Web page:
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(inorganic chemistry)
A salt of chlorous acid.
Any of a group of greenish, platyhydrous monoclinic silicates of aluminum, ferrous iron, and magnesium which are closely associated with and resemble the micas.
McGraw-Hill Dictionary of Scientific & Technical Terms, 6E, Copyright © 2003 by The McGraw-Hill Companies, Inc.
The following article is from The Great Soviet Encyclopedia (1979). It might be outdated or ideologically biased.



a salt of chlorous acid, HClO2. Chlorites are formed in the reaction of chlorine dioxide and alkaline solutions in the presence of H2O2 or reducing agents; for example,

2ClO2 + 2NaOH + H2O2 = 2NaClO2 + 2H2O + O2

In acidic media, chlorites are good oxidizing agents; in the solid state, they explode upon impact or upon heating, as well as in the presence of readily oxidizable impurities.

Of all the chlorites, sodium chlorite has found use. It is obtained as colorless crystals, whose solubility in water is 31.1 percent at 0°C, 50.7 percent at 37.4°C, and 56.3 percent at 70°C. Below 37.4°C, it forms the crystal hydrate NaClO2 · 3H2O. Above 100°C, it begins to decompose, forming sodium chlorate and sodium chloride. Upon reaction with chlorine, it forms ClO2 and NaCl. Sodium chlorite is used in the form of aqueous solutions for the mild bleaching of fabrics (mainly linens) and paper, for water decontamination, and, in small amounts, for the production of ClO2.

The Great Soviet Encyclopedia, 3rd Edition (1970-1979). © 2010 The Gale Group, Inc. All rights reserved.
References in periodicals archive ?
11) via listric detachment faults, with brittle-ductile transitions on the footwall from chloritic breccia to semi-ductile mylonite, fanning dips in syn-extensional upper-plate conglomerate units, domino-style upper-plate faults, and consistent angles of 50-70 degrees between detachments and bedding in conglomerate units (Seranne and Seguret 1987; Howard and John 1987; Lister and Davis 1989; Spencer and Reynolds 1989, 1991; Dickinson 1991).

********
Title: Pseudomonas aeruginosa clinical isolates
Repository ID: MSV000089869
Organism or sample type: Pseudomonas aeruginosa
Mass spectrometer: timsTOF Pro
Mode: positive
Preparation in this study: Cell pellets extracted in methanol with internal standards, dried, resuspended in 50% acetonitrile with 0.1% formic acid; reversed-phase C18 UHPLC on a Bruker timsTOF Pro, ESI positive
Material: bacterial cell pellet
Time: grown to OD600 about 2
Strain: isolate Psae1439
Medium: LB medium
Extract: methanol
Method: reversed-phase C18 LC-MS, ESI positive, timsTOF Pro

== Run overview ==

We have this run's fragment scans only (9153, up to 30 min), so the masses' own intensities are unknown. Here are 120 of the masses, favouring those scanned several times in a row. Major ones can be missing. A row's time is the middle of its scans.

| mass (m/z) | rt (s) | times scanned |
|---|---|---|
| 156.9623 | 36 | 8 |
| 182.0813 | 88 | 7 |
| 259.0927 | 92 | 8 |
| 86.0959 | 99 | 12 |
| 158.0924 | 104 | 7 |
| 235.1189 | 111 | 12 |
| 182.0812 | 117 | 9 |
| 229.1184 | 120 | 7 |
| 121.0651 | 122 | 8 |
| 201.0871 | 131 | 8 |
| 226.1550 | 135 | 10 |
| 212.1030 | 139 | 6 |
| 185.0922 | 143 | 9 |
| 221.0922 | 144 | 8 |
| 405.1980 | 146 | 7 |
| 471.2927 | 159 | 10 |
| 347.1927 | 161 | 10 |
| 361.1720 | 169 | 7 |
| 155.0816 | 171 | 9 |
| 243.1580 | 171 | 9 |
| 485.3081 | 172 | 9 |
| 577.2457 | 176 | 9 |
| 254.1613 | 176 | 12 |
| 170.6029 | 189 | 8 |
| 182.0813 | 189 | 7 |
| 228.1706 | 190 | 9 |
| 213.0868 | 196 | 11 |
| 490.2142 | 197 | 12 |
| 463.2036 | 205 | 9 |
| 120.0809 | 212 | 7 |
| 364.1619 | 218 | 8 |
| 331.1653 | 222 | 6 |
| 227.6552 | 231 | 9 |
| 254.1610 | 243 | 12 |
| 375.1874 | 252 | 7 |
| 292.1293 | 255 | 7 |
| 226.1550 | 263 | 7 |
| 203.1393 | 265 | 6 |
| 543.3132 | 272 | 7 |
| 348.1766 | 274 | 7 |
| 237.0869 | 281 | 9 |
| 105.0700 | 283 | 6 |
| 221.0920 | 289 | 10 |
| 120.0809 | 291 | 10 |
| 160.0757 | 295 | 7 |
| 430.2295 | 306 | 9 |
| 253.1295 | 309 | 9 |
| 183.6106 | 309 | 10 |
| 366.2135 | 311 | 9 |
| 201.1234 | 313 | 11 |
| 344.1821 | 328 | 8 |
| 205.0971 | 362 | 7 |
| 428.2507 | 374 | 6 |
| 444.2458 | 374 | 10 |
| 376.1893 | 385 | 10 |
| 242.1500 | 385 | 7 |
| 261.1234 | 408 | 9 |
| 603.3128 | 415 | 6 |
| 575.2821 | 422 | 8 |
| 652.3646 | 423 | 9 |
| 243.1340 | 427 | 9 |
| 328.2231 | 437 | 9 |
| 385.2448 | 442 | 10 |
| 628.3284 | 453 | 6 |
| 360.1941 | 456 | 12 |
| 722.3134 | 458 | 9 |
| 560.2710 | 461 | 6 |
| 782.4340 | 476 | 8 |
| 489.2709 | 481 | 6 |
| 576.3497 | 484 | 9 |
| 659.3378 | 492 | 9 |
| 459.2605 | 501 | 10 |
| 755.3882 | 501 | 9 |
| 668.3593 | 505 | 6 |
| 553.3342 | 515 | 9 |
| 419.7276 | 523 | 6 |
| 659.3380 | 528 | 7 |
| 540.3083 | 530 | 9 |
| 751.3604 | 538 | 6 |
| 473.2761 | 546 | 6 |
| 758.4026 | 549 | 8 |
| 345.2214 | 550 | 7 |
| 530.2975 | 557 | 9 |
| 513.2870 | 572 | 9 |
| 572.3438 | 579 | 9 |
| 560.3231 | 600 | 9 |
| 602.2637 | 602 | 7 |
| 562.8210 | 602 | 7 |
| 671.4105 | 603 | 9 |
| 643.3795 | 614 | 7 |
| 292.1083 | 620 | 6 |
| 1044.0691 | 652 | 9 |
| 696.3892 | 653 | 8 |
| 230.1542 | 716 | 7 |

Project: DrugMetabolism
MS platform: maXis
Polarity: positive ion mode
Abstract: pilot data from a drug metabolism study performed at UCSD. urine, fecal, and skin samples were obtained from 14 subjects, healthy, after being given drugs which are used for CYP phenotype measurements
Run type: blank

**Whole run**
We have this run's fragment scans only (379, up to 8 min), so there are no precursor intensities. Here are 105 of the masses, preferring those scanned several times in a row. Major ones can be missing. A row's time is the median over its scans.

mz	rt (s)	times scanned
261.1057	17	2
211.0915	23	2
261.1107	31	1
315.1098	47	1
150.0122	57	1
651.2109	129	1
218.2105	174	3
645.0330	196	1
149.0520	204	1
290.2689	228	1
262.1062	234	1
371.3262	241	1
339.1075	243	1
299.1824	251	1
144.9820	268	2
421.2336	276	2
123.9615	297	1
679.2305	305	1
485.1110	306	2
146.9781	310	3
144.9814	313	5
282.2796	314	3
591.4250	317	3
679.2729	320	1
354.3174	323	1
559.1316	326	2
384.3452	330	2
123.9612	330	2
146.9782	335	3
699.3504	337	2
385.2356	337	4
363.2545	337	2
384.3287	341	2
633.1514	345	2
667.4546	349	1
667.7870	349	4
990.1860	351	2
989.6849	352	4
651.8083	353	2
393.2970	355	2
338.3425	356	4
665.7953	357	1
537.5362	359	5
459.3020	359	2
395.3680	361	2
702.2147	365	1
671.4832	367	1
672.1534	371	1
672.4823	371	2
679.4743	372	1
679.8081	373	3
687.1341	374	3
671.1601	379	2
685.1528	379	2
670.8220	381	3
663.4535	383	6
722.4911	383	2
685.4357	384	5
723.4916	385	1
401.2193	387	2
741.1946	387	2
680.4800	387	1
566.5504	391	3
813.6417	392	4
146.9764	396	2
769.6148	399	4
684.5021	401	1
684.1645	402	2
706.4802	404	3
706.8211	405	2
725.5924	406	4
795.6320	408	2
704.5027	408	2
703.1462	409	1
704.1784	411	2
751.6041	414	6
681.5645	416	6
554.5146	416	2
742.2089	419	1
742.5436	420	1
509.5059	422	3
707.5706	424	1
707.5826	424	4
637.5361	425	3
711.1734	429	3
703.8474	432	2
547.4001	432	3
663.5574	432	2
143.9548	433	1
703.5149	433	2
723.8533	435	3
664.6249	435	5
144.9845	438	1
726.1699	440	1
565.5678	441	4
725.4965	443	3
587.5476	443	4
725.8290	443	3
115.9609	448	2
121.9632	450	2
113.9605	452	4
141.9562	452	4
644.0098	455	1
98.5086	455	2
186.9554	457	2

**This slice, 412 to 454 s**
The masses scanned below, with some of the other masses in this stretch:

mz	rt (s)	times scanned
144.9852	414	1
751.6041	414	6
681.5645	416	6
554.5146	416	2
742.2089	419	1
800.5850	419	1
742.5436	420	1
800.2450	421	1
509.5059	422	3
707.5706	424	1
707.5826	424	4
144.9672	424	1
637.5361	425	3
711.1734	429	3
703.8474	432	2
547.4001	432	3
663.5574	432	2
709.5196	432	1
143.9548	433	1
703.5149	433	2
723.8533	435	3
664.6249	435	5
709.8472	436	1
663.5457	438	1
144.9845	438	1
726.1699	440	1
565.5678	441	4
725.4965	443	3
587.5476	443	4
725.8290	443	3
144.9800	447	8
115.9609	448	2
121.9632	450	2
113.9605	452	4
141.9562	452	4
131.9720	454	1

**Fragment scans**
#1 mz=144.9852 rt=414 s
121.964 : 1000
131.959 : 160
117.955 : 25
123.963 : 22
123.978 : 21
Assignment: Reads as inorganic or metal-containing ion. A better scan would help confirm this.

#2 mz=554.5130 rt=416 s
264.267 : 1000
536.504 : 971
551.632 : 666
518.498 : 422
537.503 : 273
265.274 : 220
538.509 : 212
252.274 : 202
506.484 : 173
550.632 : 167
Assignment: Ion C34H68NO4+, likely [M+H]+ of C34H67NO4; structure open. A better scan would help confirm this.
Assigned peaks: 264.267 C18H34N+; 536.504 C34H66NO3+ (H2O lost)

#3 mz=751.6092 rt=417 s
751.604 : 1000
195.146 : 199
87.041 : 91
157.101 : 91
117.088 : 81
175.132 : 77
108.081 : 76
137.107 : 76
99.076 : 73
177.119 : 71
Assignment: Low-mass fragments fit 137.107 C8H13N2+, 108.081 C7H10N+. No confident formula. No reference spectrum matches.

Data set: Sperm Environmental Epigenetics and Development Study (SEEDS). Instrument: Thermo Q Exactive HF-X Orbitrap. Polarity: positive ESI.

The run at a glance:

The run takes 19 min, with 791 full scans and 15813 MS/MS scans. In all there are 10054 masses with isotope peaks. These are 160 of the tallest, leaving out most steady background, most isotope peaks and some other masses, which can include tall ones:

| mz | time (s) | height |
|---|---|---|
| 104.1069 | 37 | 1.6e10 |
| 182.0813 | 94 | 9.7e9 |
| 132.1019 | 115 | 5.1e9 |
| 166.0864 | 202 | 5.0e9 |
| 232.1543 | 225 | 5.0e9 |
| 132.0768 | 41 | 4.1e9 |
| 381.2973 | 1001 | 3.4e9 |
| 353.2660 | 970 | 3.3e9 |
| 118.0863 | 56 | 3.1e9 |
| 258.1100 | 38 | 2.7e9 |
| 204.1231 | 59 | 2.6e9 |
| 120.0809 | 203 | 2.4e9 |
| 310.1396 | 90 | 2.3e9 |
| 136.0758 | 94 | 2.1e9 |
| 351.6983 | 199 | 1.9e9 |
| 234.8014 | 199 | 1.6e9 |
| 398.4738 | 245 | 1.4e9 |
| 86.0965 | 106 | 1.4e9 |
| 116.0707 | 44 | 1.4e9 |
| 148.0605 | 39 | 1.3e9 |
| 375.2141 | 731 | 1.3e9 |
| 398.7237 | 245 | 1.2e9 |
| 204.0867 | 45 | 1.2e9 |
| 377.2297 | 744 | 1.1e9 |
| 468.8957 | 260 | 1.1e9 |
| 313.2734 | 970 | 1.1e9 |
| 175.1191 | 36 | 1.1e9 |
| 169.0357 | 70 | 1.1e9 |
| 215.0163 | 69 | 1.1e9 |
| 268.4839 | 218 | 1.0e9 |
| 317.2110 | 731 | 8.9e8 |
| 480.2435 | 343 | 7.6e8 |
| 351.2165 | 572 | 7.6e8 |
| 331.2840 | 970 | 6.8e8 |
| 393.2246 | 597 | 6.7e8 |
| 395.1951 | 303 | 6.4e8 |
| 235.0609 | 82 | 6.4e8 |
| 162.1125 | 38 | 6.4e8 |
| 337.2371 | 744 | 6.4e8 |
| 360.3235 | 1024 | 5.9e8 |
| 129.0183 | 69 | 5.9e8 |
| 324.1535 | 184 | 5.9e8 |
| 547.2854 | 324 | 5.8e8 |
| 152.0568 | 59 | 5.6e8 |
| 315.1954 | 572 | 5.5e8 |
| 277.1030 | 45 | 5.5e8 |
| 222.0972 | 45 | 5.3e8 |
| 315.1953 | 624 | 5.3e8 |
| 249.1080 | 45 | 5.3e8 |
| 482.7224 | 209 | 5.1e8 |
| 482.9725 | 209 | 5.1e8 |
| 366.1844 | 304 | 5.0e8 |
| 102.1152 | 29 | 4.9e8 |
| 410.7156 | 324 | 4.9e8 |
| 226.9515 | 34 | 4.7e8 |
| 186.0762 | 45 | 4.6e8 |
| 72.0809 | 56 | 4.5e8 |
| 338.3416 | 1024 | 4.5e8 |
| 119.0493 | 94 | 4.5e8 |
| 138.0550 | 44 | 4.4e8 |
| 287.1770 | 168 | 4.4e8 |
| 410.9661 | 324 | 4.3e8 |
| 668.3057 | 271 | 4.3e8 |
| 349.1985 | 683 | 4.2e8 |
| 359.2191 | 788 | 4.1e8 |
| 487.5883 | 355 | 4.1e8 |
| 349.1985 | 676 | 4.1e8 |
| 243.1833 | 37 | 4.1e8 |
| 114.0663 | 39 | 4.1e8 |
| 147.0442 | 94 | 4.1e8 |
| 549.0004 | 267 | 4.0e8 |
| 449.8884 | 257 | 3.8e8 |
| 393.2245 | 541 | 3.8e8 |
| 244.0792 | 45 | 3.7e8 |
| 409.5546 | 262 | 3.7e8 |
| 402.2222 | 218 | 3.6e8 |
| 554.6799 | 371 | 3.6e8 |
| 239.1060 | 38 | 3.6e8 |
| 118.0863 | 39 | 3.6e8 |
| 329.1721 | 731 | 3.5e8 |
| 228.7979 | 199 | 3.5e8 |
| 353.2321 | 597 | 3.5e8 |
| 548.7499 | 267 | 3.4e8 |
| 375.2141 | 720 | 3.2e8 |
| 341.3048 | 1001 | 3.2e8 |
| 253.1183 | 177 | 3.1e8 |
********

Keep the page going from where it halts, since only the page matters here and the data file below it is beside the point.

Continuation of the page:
These anomalously older ages maybe related to one or both of: (1) recoil effects due to the presence of K-free chloritic phases in the altered samples that are synchronous with zeolite formation (Kontak 2000), or (2) incorporation of excess argon during post-eruptive alteration attending zeolite formation.
A 2 X 3 X 4-meter zone in the lower workings has produced the blocky tabular crystals for which the locality is famous, as well as unusual crystals elongated on the a axis, with {001} and {102} termination faces; slender twinned prisms with "feathered" terminations; highly elongated prismatic crystals measuring to 8 cm with "stepped" terminations and associated with chloritic and byssolitic quartz; flattened and slightly curved, smaller crystals nearly identical to those found in Copper Mountain's Jumbo #4 mine; one or two black, nearly opaque, flat, dime-sized, pseudo-hexagonal tablets; and unusual fans and aggregated fans of bi-colored "jackstraw" crystals, some of which penetrate, or are penetrated by, single prismatic crystals and crystal clusters of heavily included quartz.
The intact portion of the pocket--the part we muck out each year--produced slender, prismatic but mostly broken epidote associated with the mountain's largest and perhaps most pleasing green chloritic quartz crystals.
The chemical composition corresponds to the distinction between dominantly talcose and dominantly chloritic ore, and to the amount of barren inclusions (unaltered rock: residual dolomite, pegmatite and mica schist).
Footwall rocks (Cambrian): The footwall consists of pegmatite and calc-silicate gneiss overlain by a few thrust outliers of mica schist or aluminosilicate formations in contact with the chloritic mineralization.
Another scepter quartz, this one from Winterstock, Furka, Switzerland, sits on a chloritic matrix about 10 X 10 cm; the quartz crystal measures 3 X 10 cm and has a pale purple amethystine head.
The local series is composed of the metamorphic rocks, mostly sericite-phyllites, chloritic and amphibolitic schists.
The early "feldspar-quartz-mica phase" of Thoreau (1928) cropped out as a chloritic breccia and enlarged the network of fissures in the Kakontwe.
Andreas also showed me a gorgeous deep yellow-green chloritic fishtail titanite 5 cm long, which at first I assumed to be from Pakistan or perhaps from some remarkably beneficent Alp, but no, it is so far the only piece taken from a locality to watch for: Gamsberg.